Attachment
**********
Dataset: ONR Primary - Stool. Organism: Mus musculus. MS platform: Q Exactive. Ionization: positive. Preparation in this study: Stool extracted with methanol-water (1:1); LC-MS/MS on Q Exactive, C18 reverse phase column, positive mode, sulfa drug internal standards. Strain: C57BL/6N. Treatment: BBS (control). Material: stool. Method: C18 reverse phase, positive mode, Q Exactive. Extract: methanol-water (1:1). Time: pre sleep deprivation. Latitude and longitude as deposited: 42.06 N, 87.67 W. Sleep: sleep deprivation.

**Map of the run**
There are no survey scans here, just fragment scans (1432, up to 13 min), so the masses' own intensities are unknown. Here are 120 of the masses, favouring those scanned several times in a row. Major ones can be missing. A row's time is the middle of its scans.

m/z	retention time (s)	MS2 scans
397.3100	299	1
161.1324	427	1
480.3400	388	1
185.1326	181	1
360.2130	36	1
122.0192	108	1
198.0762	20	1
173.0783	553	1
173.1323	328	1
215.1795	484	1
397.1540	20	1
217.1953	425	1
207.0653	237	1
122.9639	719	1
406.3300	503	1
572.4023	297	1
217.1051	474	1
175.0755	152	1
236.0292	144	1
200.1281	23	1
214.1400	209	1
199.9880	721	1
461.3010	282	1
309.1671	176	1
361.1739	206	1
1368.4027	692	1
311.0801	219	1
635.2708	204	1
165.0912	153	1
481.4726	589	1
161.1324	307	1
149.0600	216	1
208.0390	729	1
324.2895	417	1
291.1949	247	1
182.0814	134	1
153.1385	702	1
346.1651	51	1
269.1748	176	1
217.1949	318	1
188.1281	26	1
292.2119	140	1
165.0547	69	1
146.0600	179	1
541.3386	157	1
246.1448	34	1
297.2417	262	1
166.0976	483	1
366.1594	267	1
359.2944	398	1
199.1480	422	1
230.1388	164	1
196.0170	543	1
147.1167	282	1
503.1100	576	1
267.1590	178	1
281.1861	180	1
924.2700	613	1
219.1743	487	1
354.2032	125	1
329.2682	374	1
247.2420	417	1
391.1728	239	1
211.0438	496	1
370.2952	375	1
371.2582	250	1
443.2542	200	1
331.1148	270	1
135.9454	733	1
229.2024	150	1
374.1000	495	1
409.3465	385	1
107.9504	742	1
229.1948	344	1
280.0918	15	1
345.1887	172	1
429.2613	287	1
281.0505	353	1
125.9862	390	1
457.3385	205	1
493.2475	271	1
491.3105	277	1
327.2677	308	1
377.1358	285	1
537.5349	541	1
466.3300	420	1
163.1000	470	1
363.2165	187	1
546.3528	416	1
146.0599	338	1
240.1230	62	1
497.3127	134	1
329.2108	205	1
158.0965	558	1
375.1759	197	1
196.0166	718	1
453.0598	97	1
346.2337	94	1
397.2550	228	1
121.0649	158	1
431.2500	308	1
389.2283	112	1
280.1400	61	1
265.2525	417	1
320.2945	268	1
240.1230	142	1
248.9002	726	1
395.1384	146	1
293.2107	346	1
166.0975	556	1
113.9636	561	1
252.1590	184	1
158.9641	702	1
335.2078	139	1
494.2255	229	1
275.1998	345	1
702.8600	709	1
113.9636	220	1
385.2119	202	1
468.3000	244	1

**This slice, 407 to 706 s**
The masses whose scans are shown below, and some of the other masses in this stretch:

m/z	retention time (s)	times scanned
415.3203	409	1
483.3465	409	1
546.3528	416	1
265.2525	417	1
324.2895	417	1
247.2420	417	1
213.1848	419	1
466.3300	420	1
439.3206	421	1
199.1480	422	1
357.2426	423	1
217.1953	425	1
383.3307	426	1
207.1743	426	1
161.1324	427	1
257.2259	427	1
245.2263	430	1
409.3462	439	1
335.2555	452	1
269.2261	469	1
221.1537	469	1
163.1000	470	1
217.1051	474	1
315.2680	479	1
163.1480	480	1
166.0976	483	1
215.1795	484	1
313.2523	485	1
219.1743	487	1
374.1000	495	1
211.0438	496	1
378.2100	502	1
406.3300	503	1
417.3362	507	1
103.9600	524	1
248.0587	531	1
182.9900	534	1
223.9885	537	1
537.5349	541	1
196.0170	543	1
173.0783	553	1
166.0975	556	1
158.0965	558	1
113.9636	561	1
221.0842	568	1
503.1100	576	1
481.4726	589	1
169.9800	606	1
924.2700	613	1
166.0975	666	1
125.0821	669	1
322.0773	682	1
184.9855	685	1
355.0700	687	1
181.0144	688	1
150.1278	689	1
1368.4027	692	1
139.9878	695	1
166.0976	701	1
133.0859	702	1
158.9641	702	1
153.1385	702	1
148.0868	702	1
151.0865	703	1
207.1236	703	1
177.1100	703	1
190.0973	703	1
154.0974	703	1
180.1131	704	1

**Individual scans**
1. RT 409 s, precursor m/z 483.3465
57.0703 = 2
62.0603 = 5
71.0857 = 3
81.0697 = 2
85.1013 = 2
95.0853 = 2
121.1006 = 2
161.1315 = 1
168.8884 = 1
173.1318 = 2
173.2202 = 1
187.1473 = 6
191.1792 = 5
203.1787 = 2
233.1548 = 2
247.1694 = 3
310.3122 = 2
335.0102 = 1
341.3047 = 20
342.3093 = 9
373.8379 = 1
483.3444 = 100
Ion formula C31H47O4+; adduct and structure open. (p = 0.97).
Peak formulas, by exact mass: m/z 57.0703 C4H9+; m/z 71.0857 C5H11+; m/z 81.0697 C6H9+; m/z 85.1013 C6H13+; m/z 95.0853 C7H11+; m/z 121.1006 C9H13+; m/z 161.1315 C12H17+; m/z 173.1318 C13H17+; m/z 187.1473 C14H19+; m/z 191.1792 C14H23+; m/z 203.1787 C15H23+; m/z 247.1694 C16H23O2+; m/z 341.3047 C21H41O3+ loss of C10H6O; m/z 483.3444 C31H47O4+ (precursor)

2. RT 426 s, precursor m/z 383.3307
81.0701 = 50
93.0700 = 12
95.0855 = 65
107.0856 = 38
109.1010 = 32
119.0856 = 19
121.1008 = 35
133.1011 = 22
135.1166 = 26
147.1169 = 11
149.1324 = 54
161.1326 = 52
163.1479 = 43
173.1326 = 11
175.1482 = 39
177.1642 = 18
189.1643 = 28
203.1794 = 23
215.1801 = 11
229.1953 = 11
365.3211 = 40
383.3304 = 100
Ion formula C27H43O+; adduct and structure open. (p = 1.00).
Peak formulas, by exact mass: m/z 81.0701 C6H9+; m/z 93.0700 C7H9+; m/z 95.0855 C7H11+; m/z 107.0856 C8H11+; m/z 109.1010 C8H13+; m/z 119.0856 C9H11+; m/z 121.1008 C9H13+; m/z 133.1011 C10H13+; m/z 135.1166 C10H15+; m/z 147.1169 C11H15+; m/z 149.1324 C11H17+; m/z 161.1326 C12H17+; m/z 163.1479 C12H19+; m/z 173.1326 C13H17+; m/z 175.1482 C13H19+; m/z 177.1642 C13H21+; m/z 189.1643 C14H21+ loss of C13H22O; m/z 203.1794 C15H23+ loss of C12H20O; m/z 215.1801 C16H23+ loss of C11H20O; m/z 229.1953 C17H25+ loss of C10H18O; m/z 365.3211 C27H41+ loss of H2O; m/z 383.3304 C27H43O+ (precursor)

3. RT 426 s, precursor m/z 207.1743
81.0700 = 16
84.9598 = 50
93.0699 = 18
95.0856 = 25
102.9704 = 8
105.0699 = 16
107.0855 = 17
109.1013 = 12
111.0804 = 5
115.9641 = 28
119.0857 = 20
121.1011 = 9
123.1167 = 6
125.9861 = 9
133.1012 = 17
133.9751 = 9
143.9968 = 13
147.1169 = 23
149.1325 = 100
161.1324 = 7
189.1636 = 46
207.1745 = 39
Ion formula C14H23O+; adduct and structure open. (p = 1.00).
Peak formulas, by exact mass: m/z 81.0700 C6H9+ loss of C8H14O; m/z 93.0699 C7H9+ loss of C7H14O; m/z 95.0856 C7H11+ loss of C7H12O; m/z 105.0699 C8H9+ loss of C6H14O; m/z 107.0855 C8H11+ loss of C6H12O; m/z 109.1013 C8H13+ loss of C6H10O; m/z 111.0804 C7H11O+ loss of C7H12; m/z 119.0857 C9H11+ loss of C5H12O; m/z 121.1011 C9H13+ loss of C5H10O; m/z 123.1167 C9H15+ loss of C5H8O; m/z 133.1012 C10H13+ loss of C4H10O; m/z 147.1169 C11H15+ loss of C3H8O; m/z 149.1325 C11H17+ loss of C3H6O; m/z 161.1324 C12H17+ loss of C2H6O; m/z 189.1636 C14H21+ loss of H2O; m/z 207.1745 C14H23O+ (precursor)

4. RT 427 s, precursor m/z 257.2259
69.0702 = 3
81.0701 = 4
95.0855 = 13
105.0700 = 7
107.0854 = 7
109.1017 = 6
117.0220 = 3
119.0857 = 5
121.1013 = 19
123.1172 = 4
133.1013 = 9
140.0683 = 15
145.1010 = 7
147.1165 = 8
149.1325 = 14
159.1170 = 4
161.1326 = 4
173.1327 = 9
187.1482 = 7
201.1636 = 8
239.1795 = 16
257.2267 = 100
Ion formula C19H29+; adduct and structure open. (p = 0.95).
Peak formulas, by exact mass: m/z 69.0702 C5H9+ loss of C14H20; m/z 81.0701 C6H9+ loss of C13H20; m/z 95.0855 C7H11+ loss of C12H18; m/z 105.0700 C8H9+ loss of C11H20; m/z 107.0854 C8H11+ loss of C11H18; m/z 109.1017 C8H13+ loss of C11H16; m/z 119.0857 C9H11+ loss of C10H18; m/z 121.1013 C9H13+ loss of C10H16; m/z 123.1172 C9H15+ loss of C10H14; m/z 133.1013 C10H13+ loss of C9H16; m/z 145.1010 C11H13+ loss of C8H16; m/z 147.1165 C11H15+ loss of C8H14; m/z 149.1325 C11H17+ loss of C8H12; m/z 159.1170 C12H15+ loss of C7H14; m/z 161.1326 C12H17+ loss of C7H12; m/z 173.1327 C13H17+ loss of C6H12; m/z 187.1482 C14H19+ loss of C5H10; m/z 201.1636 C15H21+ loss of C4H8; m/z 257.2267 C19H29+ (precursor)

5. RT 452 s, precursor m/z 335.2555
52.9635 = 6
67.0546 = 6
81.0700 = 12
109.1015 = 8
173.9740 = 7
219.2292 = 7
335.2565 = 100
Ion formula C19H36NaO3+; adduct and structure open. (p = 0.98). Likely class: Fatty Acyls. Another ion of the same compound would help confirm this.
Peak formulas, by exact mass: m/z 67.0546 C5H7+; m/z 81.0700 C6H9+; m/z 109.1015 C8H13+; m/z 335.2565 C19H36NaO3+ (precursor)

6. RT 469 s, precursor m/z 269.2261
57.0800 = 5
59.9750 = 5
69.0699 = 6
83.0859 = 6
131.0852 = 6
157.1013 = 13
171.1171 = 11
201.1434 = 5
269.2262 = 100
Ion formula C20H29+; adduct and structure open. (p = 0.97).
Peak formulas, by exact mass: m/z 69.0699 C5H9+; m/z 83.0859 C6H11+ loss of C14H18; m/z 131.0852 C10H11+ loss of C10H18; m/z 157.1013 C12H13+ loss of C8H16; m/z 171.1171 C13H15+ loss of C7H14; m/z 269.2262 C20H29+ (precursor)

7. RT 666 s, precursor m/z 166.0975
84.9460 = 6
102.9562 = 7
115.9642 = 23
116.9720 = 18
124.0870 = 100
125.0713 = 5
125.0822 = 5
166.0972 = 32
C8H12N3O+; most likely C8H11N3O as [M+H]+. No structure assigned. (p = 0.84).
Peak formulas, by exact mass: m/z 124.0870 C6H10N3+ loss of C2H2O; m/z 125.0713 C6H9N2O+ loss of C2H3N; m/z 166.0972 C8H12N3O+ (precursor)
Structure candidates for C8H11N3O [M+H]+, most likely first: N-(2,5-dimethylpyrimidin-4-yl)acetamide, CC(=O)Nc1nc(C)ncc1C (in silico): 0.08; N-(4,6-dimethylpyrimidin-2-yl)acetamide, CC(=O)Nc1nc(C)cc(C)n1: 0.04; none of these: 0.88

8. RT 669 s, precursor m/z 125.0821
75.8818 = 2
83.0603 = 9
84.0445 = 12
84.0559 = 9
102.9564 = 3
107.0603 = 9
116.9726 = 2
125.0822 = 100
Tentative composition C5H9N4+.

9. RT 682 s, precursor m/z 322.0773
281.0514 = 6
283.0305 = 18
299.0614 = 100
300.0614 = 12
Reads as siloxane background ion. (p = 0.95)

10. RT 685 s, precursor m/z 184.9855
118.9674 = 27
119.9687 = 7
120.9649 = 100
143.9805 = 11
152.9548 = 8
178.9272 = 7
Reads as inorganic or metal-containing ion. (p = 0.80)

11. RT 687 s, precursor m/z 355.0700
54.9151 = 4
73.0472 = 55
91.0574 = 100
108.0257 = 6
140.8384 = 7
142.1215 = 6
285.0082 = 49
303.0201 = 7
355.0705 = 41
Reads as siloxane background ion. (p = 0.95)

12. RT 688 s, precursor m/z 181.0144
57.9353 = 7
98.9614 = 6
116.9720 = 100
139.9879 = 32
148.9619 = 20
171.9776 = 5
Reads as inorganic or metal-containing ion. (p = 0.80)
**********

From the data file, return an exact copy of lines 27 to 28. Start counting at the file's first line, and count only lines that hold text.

461.3010	282	1
309.1671	176	1